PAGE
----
RESIDENTS of a Carnoustie street have been plunged into darkness each night due to Angus Council lacking parts to fix outside lighting.
Elderly residents of Admiral Street were too frightened to venture into what one homeowner has described as “blackout” conditions, which have persisted since early last week.
Phyllis Dempster (73) has lived in the apartment complex on Admiral Street since 2002 and reported the faulty internal stair lighting which plunged the area into total darkness.
She said: “Last week I noticed the lights were late in coming on and they were off and on for a couple of nights.
“It’s so dark it’s like the wartime blackout, and I’m old enough to remember that.”
Mrs Dempster added: “I was not prepared to go out in the dark, and there are some really elderly folk in this complex who are housebound.”
One of Mrs Dempster’s neighbours is a lady in her 90s who is already housebound, but was completely cut off at night.
Mrs Dempster said: “She’s taken a turn before, what if an ambulance needs to come? What are they expected to do? Bring lanterns?”
Admiral Street is not well lit at the best of times according to residents, and is served by a solitary street lamp at the corner of the road, small trail lights and a lamp attached to the Coastguard building.
Homeowners have been forced to light the passageways with the lights above their doors, which often prove inadequate.
Mrs Dempster said: “We have to leave our own lights on. Why should we have to pay for the electricity for them when we pay our council tax to cover this?”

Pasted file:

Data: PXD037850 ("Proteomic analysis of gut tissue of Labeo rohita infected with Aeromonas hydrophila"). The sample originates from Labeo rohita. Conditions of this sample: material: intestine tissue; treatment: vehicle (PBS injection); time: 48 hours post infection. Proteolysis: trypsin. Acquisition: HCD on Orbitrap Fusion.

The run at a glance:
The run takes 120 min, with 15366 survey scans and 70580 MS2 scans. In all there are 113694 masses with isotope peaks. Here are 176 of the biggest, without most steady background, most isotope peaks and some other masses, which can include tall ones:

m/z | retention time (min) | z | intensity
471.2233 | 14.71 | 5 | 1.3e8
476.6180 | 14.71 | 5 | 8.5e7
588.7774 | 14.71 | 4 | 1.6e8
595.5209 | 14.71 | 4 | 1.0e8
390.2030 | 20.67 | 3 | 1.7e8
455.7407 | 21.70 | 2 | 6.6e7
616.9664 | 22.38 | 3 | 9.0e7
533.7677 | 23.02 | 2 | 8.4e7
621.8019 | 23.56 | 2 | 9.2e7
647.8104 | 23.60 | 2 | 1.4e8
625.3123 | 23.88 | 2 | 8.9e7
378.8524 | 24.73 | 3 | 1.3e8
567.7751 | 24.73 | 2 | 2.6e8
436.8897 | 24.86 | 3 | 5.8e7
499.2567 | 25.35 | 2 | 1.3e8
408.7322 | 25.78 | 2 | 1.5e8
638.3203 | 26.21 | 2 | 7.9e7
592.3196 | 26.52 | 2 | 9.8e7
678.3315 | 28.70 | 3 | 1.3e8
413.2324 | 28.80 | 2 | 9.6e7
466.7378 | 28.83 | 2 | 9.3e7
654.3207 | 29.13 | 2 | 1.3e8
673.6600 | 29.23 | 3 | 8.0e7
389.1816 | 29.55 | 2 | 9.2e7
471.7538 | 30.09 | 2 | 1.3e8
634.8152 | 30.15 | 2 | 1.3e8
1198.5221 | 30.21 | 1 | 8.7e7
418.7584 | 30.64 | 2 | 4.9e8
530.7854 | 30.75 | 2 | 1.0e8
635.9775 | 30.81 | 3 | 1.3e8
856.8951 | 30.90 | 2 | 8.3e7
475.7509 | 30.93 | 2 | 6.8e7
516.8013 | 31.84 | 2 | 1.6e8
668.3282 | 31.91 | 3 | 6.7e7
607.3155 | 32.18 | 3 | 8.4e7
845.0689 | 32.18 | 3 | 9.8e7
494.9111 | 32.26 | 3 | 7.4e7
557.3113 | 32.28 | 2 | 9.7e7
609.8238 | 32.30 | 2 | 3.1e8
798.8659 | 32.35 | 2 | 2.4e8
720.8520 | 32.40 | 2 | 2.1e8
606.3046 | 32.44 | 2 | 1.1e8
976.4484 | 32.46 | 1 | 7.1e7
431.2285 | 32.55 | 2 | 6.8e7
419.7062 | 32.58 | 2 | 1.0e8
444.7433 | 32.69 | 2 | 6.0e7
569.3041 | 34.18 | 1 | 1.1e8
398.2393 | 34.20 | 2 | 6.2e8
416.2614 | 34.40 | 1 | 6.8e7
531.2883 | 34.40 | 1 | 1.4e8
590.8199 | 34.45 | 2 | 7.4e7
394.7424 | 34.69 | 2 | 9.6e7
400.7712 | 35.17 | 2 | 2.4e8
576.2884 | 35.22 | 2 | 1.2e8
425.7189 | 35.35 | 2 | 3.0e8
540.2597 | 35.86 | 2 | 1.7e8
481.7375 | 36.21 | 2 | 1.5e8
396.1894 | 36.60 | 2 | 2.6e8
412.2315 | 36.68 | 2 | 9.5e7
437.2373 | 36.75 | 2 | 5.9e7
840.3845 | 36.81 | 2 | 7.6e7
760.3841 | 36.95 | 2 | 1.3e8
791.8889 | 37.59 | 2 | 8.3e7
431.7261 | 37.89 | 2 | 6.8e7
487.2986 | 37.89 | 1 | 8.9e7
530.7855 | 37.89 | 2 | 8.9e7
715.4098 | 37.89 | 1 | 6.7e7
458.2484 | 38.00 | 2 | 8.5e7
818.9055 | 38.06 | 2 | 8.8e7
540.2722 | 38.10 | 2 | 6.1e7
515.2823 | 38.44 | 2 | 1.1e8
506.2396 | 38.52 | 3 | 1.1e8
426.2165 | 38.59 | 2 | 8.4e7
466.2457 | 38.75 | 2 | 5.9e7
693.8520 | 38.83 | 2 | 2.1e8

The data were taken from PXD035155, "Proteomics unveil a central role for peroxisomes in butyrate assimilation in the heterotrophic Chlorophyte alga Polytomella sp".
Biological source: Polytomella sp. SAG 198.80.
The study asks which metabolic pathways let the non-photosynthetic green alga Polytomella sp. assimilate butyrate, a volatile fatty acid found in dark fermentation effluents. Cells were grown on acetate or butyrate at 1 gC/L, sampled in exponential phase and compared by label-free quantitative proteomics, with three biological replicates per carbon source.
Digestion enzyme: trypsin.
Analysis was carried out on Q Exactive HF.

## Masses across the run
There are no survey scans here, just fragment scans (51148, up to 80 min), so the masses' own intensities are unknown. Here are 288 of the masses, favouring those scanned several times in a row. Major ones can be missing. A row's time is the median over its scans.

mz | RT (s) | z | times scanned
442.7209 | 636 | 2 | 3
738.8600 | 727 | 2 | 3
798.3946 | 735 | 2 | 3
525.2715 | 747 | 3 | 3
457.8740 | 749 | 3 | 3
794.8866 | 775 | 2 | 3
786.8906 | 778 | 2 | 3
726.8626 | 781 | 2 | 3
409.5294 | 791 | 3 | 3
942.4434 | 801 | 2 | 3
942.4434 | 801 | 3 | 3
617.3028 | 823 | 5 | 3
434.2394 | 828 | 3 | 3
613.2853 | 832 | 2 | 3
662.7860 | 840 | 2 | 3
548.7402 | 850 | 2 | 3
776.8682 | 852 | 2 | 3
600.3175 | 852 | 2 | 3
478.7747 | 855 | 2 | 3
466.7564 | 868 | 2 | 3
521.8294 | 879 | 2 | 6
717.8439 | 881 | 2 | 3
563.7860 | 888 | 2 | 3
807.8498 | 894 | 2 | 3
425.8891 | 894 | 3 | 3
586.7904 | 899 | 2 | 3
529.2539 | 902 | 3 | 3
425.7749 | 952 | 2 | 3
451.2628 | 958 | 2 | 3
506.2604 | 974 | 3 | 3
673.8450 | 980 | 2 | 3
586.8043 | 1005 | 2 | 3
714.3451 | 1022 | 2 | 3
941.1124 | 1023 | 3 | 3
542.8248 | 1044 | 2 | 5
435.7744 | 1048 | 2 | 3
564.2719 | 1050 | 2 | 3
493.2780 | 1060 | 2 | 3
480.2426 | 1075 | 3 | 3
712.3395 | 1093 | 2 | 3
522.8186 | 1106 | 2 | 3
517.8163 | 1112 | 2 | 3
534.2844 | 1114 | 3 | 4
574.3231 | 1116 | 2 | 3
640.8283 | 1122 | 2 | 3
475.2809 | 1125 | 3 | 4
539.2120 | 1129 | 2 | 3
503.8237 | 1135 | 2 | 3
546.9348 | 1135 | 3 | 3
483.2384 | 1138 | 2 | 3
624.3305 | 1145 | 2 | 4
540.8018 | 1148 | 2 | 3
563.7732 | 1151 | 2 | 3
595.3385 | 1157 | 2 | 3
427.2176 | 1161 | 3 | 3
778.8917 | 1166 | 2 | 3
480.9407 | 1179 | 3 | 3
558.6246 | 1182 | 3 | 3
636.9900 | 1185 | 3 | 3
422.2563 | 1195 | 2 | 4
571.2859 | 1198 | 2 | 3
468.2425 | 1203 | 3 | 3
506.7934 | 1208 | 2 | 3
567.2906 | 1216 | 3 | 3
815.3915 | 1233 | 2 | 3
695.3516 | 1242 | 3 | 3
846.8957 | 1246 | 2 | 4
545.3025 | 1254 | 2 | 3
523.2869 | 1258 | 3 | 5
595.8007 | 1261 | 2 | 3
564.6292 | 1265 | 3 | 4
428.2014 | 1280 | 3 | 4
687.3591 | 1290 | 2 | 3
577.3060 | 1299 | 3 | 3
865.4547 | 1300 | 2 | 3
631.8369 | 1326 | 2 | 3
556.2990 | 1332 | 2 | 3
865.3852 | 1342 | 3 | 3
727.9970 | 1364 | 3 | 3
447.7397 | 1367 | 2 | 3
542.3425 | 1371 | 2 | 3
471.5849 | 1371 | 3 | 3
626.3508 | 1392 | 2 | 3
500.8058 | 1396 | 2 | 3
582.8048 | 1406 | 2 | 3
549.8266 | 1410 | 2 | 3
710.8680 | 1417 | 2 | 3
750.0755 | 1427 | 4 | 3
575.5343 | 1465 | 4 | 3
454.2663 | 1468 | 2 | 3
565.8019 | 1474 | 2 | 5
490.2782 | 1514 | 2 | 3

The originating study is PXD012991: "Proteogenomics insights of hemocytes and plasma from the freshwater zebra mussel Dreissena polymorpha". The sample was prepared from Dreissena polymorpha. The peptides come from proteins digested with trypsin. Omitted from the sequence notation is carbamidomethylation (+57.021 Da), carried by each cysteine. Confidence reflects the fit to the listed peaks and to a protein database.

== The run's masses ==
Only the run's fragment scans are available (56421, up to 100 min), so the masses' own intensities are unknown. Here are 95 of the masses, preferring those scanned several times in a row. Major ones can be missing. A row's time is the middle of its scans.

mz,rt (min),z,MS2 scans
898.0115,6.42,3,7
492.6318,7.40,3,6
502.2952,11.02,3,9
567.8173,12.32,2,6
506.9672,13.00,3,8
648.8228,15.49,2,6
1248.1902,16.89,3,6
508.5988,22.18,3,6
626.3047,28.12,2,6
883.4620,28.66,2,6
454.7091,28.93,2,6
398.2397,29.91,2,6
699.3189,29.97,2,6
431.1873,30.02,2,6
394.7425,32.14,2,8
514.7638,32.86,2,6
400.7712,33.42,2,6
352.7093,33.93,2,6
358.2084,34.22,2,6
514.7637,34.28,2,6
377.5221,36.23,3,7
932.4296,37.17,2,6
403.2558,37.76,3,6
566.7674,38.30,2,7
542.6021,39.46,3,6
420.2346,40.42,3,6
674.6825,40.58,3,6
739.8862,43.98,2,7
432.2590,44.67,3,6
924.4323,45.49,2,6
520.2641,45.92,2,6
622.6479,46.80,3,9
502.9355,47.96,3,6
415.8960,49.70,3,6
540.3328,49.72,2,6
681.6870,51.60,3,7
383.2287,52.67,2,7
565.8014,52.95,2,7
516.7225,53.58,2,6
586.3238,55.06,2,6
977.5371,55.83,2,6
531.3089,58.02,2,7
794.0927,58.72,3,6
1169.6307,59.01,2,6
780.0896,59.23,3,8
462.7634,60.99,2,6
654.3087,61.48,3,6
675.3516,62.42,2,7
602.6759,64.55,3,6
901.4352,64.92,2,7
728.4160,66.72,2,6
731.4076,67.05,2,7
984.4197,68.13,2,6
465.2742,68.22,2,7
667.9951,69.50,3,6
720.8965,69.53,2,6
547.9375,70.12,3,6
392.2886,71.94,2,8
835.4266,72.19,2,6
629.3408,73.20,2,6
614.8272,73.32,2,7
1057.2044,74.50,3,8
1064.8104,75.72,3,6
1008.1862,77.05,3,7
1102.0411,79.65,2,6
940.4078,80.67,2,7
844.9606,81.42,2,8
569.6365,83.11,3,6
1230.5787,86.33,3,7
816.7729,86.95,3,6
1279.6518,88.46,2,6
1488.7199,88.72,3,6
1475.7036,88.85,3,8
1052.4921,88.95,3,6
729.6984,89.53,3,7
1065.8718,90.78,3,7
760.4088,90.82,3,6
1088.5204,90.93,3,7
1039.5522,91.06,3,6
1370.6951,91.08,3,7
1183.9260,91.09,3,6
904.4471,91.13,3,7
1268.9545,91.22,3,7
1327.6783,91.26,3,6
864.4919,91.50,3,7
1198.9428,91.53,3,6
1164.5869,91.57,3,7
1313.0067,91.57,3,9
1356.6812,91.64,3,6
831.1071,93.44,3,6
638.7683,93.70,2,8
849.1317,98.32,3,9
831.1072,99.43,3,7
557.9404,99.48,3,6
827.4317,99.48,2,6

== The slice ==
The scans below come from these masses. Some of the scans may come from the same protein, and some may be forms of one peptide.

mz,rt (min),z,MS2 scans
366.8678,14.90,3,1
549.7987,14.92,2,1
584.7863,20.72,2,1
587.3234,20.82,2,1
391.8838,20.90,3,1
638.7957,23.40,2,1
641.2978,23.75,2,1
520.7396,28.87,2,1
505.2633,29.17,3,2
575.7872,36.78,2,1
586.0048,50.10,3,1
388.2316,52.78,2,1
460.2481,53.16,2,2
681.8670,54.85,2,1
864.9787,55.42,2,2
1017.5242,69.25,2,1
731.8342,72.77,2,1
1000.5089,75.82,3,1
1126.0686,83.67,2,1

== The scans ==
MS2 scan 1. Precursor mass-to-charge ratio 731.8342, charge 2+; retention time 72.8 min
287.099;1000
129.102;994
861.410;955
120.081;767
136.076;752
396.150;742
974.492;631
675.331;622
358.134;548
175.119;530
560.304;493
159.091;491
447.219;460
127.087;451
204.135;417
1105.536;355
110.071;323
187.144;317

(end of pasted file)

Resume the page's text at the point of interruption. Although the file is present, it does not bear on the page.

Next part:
Earlier in the week, Mrs Dempster was visited by her son and his wife. She said: “My son had to use the light from his mobile ‘phone to see where he was going, and he still nearly walked straight into the bins outside.
“When I looked out my window, I couldn’t see him, just this little light bobbing about, it was that dark.”
It was not just the possibility of a trip or fall, or being cut off from help that worried residents.
Mrs Dempster said: “Anyone could be lurking out there in the darkness, we have no idea.
“People could be in the car park damaging cars and we wouldn’t see them, and the darkness leaves us vulnerable to burglaries or attacks.”
Mrs Dempster’s daughter-in-law, Debbie Fairweather, stated: “They basically can’t go anywhere because it’s so dark. They’re a sitting target.”
A spokesperson for Angus Council said: “The fault was reported to ACCESSLine on September 19, and an electrician visited the following day to assess the job.
“The fault is with a timer clock, which needs to be replaced. This part has been ordered and once it has arrived the electrician will fit it immediately.
“The council has been in touch with the supplier today, but unfortunately the part is not yet available. The council apologises to the residents for the inconvenience.”
Mrs Dempster responded: “It’s a piece of nonsense waiting all this time for a part. Especially in this day and age of next day delivery.
“They should keep spares. This is always happening.”
On Wednesday council workers came to replace the light, and at the time of going to press they were fully functional.
Mrs Dempster had this to say: “It’s very funny that you say you’re going to blab all of this to the papers and then all of a sudden this part appears. It’s ludicrous.”